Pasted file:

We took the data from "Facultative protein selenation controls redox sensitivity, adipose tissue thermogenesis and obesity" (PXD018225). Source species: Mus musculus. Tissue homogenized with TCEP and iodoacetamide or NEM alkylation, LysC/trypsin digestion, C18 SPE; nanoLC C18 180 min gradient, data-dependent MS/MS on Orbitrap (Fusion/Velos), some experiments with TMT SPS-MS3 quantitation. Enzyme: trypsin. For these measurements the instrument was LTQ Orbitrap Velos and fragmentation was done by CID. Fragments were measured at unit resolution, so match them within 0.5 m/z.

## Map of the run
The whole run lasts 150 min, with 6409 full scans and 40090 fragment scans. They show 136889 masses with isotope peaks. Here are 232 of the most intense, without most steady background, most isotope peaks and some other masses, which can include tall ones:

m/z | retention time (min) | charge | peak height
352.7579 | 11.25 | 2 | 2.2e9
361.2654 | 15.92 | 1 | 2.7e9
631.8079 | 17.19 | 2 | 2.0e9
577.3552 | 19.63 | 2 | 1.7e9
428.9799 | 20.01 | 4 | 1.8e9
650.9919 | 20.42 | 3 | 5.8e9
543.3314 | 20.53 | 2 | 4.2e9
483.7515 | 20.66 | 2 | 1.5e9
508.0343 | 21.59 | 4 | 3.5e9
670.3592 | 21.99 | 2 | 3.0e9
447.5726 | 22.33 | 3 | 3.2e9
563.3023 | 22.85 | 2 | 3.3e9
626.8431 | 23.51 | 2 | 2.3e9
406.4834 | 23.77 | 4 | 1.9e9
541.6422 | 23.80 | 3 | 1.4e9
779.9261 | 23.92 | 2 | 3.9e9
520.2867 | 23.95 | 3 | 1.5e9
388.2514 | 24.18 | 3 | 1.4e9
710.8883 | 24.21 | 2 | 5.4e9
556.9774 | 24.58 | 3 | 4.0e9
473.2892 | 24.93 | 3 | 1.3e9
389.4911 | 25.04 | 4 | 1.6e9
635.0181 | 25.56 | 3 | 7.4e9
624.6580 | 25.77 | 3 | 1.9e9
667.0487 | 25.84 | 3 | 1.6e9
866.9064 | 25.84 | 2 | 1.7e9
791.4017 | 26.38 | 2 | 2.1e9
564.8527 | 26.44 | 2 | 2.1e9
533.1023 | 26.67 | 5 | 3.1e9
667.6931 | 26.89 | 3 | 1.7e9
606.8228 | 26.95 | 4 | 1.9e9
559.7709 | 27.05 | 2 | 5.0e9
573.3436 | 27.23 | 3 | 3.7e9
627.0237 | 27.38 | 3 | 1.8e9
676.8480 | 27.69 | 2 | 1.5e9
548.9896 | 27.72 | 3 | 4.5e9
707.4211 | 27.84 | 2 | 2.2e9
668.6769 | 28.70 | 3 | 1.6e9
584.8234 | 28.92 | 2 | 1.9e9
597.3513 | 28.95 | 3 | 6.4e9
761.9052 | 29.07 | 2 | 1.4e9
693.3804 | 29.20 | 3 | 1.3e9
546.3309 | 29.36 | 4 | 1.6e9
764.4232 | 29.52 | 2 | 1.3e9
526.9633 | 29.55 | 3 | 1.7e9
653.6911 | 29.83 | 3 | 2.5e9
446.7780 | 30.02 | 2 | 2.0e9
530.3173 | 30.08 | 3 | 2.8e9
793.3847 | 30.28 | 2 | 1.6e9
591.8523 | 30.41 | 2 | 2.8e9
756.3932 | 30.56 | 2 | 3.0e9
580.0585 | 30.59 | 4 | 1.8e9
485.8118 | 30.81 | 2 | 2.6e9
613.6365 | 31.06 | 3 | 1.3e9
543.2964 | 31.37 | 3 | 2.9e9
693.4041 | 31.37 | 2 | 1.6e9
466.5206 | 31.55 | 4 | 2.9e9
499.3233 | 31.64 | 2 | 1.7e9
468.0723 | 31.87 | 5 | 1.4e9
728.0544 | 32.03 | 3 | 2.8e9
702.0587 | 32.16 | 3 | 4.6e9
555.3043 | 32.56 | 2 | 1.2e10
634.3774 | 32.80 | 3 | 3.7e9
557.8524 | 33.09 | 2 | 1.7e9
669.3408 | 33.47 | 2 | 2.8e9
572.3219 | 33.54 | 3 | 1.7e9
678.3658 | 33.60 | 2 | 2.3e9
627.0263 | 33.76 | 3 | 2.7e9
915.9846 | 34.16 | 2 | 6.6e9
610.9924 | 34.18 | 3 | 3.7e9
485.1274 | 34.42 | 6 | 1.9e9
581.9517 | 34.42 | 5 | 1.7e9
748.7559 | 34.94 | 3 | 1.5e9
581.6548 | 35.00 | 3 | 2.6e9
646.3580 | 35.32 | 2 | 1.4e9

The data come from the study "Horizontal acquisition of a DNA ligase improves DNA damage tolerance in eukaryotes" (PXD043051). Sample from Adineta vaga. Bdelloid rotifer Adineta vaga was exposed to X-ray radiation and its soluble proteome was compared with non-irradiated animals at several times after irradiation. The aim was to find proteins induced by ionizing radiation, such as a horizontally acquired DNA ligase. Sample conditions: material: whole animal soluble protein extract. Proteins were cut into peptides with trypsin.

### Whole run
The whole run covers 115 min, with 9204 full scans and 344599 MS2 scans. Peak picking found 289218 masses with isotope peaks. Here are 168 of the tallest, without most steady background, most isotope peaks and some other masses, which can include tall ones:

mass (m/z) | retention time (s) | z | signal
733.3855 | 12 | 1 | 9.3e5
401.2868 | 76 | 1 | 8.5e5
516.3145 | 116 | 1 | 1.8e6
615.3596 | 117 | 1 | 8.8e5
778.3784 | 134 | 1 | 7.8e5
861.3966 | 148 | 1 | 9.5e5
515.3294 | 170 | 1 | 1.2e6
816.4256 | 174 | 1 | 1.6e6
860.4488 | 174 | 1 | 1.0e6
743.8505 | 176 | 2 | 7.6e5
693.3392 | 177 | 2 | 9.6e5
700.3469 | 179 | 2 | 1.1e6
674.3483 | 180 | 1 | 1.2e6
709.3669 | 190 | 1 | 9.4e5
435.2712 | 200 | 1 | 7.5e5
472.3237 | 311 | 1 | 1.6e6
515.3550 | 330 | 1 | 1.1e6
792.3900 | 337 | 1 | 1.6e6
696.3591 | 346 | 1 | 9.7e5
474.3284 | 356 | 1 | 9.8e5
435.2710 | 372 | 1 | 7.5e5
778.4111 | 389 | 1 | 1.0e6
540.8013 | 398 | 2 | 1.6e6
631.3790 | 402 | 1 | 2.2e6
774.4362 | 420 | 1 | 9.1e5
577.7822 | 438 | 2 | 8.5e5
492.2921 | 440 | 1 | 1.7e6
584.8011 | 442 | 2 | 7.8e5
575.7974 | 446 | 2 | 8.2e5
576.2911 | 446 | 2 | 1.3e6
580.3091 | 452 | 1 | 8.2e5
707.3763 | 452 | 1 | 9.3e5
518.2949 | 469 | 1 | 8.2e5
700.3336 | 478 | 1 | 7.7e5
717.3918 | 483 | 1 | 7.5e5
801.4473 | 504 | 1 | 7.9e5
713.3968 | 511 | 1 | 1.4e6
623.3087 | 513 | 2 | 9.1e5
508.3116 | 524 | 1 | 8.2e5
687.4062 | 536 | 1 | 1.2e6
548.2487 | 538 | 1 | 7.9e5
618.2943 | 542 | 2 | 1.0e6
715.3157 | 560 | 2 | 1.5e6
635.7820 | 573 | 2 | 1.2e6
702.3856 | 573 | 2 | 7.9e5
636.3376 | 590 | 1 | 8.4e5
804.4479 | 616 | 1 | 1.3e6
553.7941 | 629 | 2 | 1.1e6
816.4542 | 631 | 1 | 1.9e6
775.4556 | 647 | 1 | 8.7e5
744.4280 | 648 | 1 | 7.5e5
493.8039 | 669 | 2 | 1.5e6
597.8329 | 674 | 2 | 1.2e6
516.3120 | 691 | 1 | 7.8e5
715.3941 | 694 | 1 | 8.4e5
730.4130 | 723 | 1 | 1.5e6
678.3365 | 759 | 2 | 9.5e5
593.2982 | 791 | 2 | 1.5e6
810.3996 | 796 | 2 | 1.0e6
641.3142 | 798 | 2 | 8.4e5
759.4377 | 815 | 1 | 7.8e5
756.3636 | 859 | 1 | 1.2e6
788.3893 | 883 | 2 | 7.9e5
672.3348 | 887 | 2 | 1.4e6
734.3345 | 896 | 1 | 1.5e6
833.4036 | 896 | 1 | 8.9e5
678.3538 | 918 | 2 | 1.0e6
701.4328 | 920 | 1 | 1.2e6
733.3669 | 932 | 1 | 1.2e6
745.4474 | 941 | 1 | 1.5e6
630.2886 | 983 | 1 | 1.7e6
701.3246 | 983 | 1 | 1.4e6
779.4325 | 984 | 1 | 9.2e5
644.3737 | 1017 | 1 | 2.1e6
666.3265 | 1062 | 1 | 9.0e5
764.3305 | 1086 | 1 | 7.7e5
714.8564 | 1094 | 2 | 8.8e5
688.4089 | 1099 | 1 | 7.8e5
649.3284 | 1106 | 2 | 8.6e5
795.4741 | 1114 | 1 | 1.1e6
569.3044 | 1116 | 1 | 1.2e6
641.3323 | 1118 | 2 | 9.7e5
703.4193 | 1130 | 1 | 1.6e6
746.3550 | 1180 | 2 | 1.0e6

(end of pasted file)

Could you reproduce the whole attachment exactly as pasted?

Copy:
We took the data from "Facultative protein selenation controls redox sensitivity, adipose tissue thermogenesis and obesity" (PXD018225). Source species: Mus musculus. Tissue homogenized with TCEP and iodoacetamide or NEM alkylation, LysC/trypsin digestion, C18 SPE; nanoLC C18 180 min gradient, data-dependent MS/MS on Orbitrap (Fusion/Velos), some experiments with TMT SPS-MS3 quantitation. Enzyme: trypsin. For these measurements the instrument was LTQ Orbitrap Velos and fragmentation was done by CID. Fragments were measured at unit resolution, so match them within 0.5 m/z.

## Map of the run
The whole run lasts 150 min, with 6409 full scans and 40090 fragment scans. They show 136889 masses with isotope peaks. Here are 232 of the most intense, without most steady background, most isotope peaks and some other masses, which can include tall ones:

m/z | retention time (min) | charge | peak height
352.7579 | 11.25 | 2 | 2.2e9
361.2654 | 15.92 | 1 | 2.7e9
631.8079 | 17.19 | 2 | 2.0e9
577.3552 | 19.63 | 2 | 1.7e9
428.9799 | 20.01 | 4 | 1.8e9
650.9919 | 20.42 | 3 | 5.8e9
543.3314 | 20.53 | 2 | 4.2e9
483.7515 | 20.66 | 2 | 1.5e9
508.0343 | 21.59 | 4 | 3.5e9
670.3592 | 21.99 | 2 | 3.0e9
447.5726 | 22.33 | 3 | 3.2e9
563.3023 | 22.85 | 2 | 3.3e9
626.8431 | 23.51 | 2 | 2.3e9
406.4834 | 23.77 | 4 | 1.9e9
541.6422 | 23.80 | 3 | 1.4e9
779.9261 | 23.92 | 2 | 3.9e9
520.2867 | 23.95 | 3 | 1.5e9
388.2514 | 24.18 | 3 | 1.4e9
710.8883 | 24.21 | 2 | 5.4e9
556.9774 | 24.58 | 3 | 4.0e9
473.2892 | 24.93 | 3 | 1.3e9
389.4911 | 25.04 | 4 | 1.6e9
635.0181 | 25.56 | 3 | 7.4e9
624.6580 | 25.77 | 3 | 1.9e9
667.0487 | 25.84 | 3 | 1.6e9
866.9064 | 25.84 | 2 | 1.7e9
791.4017 | 26.38 | 2 | 2.1e9
564.8527 | 26.44 | 2 | 2.1e9
533.1023 | 26.67 | 5 | 3.1e9
667.6931 | 26.89 | 3 | 1.7e9
606.8228 | 26.95 | 4 | 1.9e9
559.7709 | 27.05 | 2 | 5.0e9
573.3436 | 27.23 | 3 | 3.7e9
627.0237 | 27.38 | 3 | 1.8e9
676.8480 | 27.69 | 2 | 1.5e9
548.9896 | 27.72 | 3 | 4.5e9
707.4211 | 27.84 | 2 | 2.2e9
668.6769 | 28.70 | 3 | 1.6e9
584.8234 | 28.92 | 2 | 1.9e9
597.3513 | 28.95 | 3 | 6.4e9
761.9052 | 29.07 | 2 | 1.4e9
693.3804 | 29.20 | 3 | 1.3e9
546.3309 | 29.36 | 4 | 1.6e9
764.4232 | 29.52 | 2 | 1.3e9
526.9633 | 29.55 | 3 | 1.7e9
653.6911 | 29.83 | 3 | 2.5e9
446.7780 | 30.02 | 2 | 2.0e9
530.3173 | 30.08 | 3 | 2.8e9
793.3847 | 30.28 | 2 | 1.6e9
591.8523 | 30.41 | 2 | 2.8e9
756.3932 | 30.56 | 2 | 3.0e9
580.0585 | 30.59 | 4 | 1.8e9
485.8118 | 30.81 | 2 | 2.6e9
613.6365 | 31.06 | 3 | 1.3e9
543.2964 | 31.37 | 3 | 2.9e9
693.4041 | 31.37 | 2 | 1.6e9
466.5206 | 31.55 | 4 | 2.9e9
499.3233 | 31.64 | 2 | 1.7e9
468.0723 | 31.87 | 5 | 1.4e9
728.0544 | 32.03 | 3 | 2.8e9
702.0587 | 32.16 | 3 | 4.6e9
555.3043 | 32.56 | 2 | 1.2e10
634.3774 | 32.80 | 3 | 3.7e9
557.8524 | 33.09 | 2 | 1.7e9
669.3408 | 33.47 | 2 | 2.8e9
572.3219 | 33.54 | 3 | 1.7e9
678.3658 | 33.60 | 2 | 2.3e9
627.0263 | 33.76 | 3 | 2.7e9
915.9846 | 34.16 | 2 | 6.6e9
610.9924 | 34.18 | 3 | 3.7e9
485.1274 | 34.42 | 6 | 1.9e9
581.9517 | 34.42 | 5 | 1.7e9
748.7559 | 34.94 | 3 | 1.5e9
581.6548 | 35.00 | 3 | 2.6e9
646.3580 | 35.32 | 2 | 1.4e9

The data come from the study "Horizontal acquisition of a DNA ligase improves DNA damage tolerance in eukaryotes" (PXD043051). Sample from Adineta vaga. Bdelloid rotifer Adineta vaga was exposed to X-ray radiation and its soluble proteome was compared with non-irradiated animals at several times after irradiation. The aim was to find proteins induced by ionizing radiation, such as a horizontally acquired DNA ligase. Sample conditions: material: whole animal soluble protein extract. Proteins were cut into peptides with trypsin.

### Whole run
The whole run covers 115 min, with 9204 full scans and 344599 MS2 scans. Peak picking found 289218 masses with isotope peaks. Here are 168 of the tallest, without most steady background, most isotope peaks and some other masses, which can include tall ones:

mass (m/z) | retention time (s) | z | signal
733.3855 | 12 | 1 | 9.3e5
401.2868 | 76 | 1 | 8.5e5
516.3145 | 116 | 1 | 1.8e6
615.3596 | 117 | 1 | 8.8e5
778.3784 | 134 | 1 | 7.8e5
861.3966 | 148 | 1 | 9.5e5
515.3294 | 170 | 1 | 1.2e6
816.4256 | 174 | 1 | 1.6e6
860.4488 | 174 | 1 | 1.0e6
743.8505 | 176 | 2 | 7.6e5
693.3392 | 177 | 2 | 9.6e5
700.3469 | 179 | 2 | 1.1e6
674.3483 | 180 | 1 | 1.2e6
709.3669 | 190 | 1 | 9.4e5
435.2712 | 200 | 1 | 7.5e5
472.3237 | 311 | 1 | 1.6e6
515.3550 | 330 | 1 | 1.1e6
792.3900 | 337 | 1 | 1.6e6
696.3591 | 346 | 1 | 9.7e5
474.3284 | 356 | 1 | 9.8e5
435.2710 | 372 | 1 | 7.5e5
778.4111 | 389 | 1 | 1.0e6
540.8013 | 398 | 2 | 1.6e6
631.3790 | 402 | 1 | 2.2e6
774.4362 | 420 | 1 | 9.1e5
577.7822 | 438 | 2 | 8.5e5
492.2921 | 440 | 1 | 1.7e6
584.8011 | 442 | 2 | 7.8e5
575.7974 | 446 | 2 | 8.2e5
576.2911 | 446 | 2 | 1.3e6
580.3091 | 452 | 1 | 8.2e5
707.3763 | 452 | 1 | 9.3e5
518.2949 | 469 | 1 | 8.2e5
700.3336 | 478 | 1 | 7.7e5
717.3918 | 483 | 1 | 7.5e5
801.4473 | 504 | 1 | 7.9e5
713.3968 | 511 | 1 | 1.4e6
623.3087 | 513 | 2 | 9.1e5
508.3116 | 524 | 1 | 8.2e5
687.4062 | 536 | 1 | 1.2e6
548.2487 | 538 | 1 | 7.9e5
618.2943 | 542 | 2 | 1.0e6
715.3157 | 560 | 2 | 1.5e6
635.7820 | 573 | 2 | 1.2e6
702.3856 | 573 | 2 | 7.9e5
636.3376 | 590 | 1 | 8.4e5
804.4479 | 616 | 1 | 1.3e6
553.7941 | 629 | 2 | 1.1e6
816.4542 | 631 | 1 | 1.9e6
775.4556 | 647 | 1 | 8.7e5
744.4280 | 648 | 1 | 7.5e5
493.8039 | 669 | 2 | 1.5e6
597.8329 | 674 | 2 | 1.2e6
516.3120 | 691 | 1 | 7.8e5
715.3941 | 694 | 1 | 8.4e5
730.4130 | 723 | 1 | 1.5e6
678.3365 | 759 | 2 | 9.5e5
593.2982 | 791 | 2 | 1.5e6
810.3996 | 796 | 2 | 1.0e6
641.3142 | 798 | 2 | 8.4e5
759.4377 | 815 | 1 | 7.8e5
756.3636 | 859 | 1 | 1.2e6
788.3893 | 883 | 2 | 7.9e5
672.3348 | 887 | 2 | 1.4e6
734.3345 | 896 | 1 | 1.5e6
833.4036 | 896 | 1 | 8.9e5
678.3538 | 918 | 2 | 1.0e6
701.4328 | 920 | 1 | 1.2e6
733.3669 | 932 | 1 | 1.2e6
745.4474 | 941 | 1 | 1.5e6
630.2886 | 983 | 1 | 1.7e6
701.3246 | 983 | 1 | 1.4e6
779.4325 | 984 | 1 | 9.2e5
644.3737 | 1017 | 1 | 2.1e6
666.3265 | 1062 | 1 | 9.0e5
764.3305 | 1086 | 1 | 7.7e5
714.8564 | 1094 | 2 | 8.8e5
688.4089 | 1099 | 1 | 7.8e5
649.3284 | 1106 | 2 | 8.6e5
795.4741 | 1114 | 1 | 1.1e6
569.3044 | 1116 | 1 | 1.2e6
641.3323 | 1118 | 2 | 9.7e5
703.4193 | 1130 | 1 | 1.6e6
746.3550 | 1180 | 2 | 1.0e6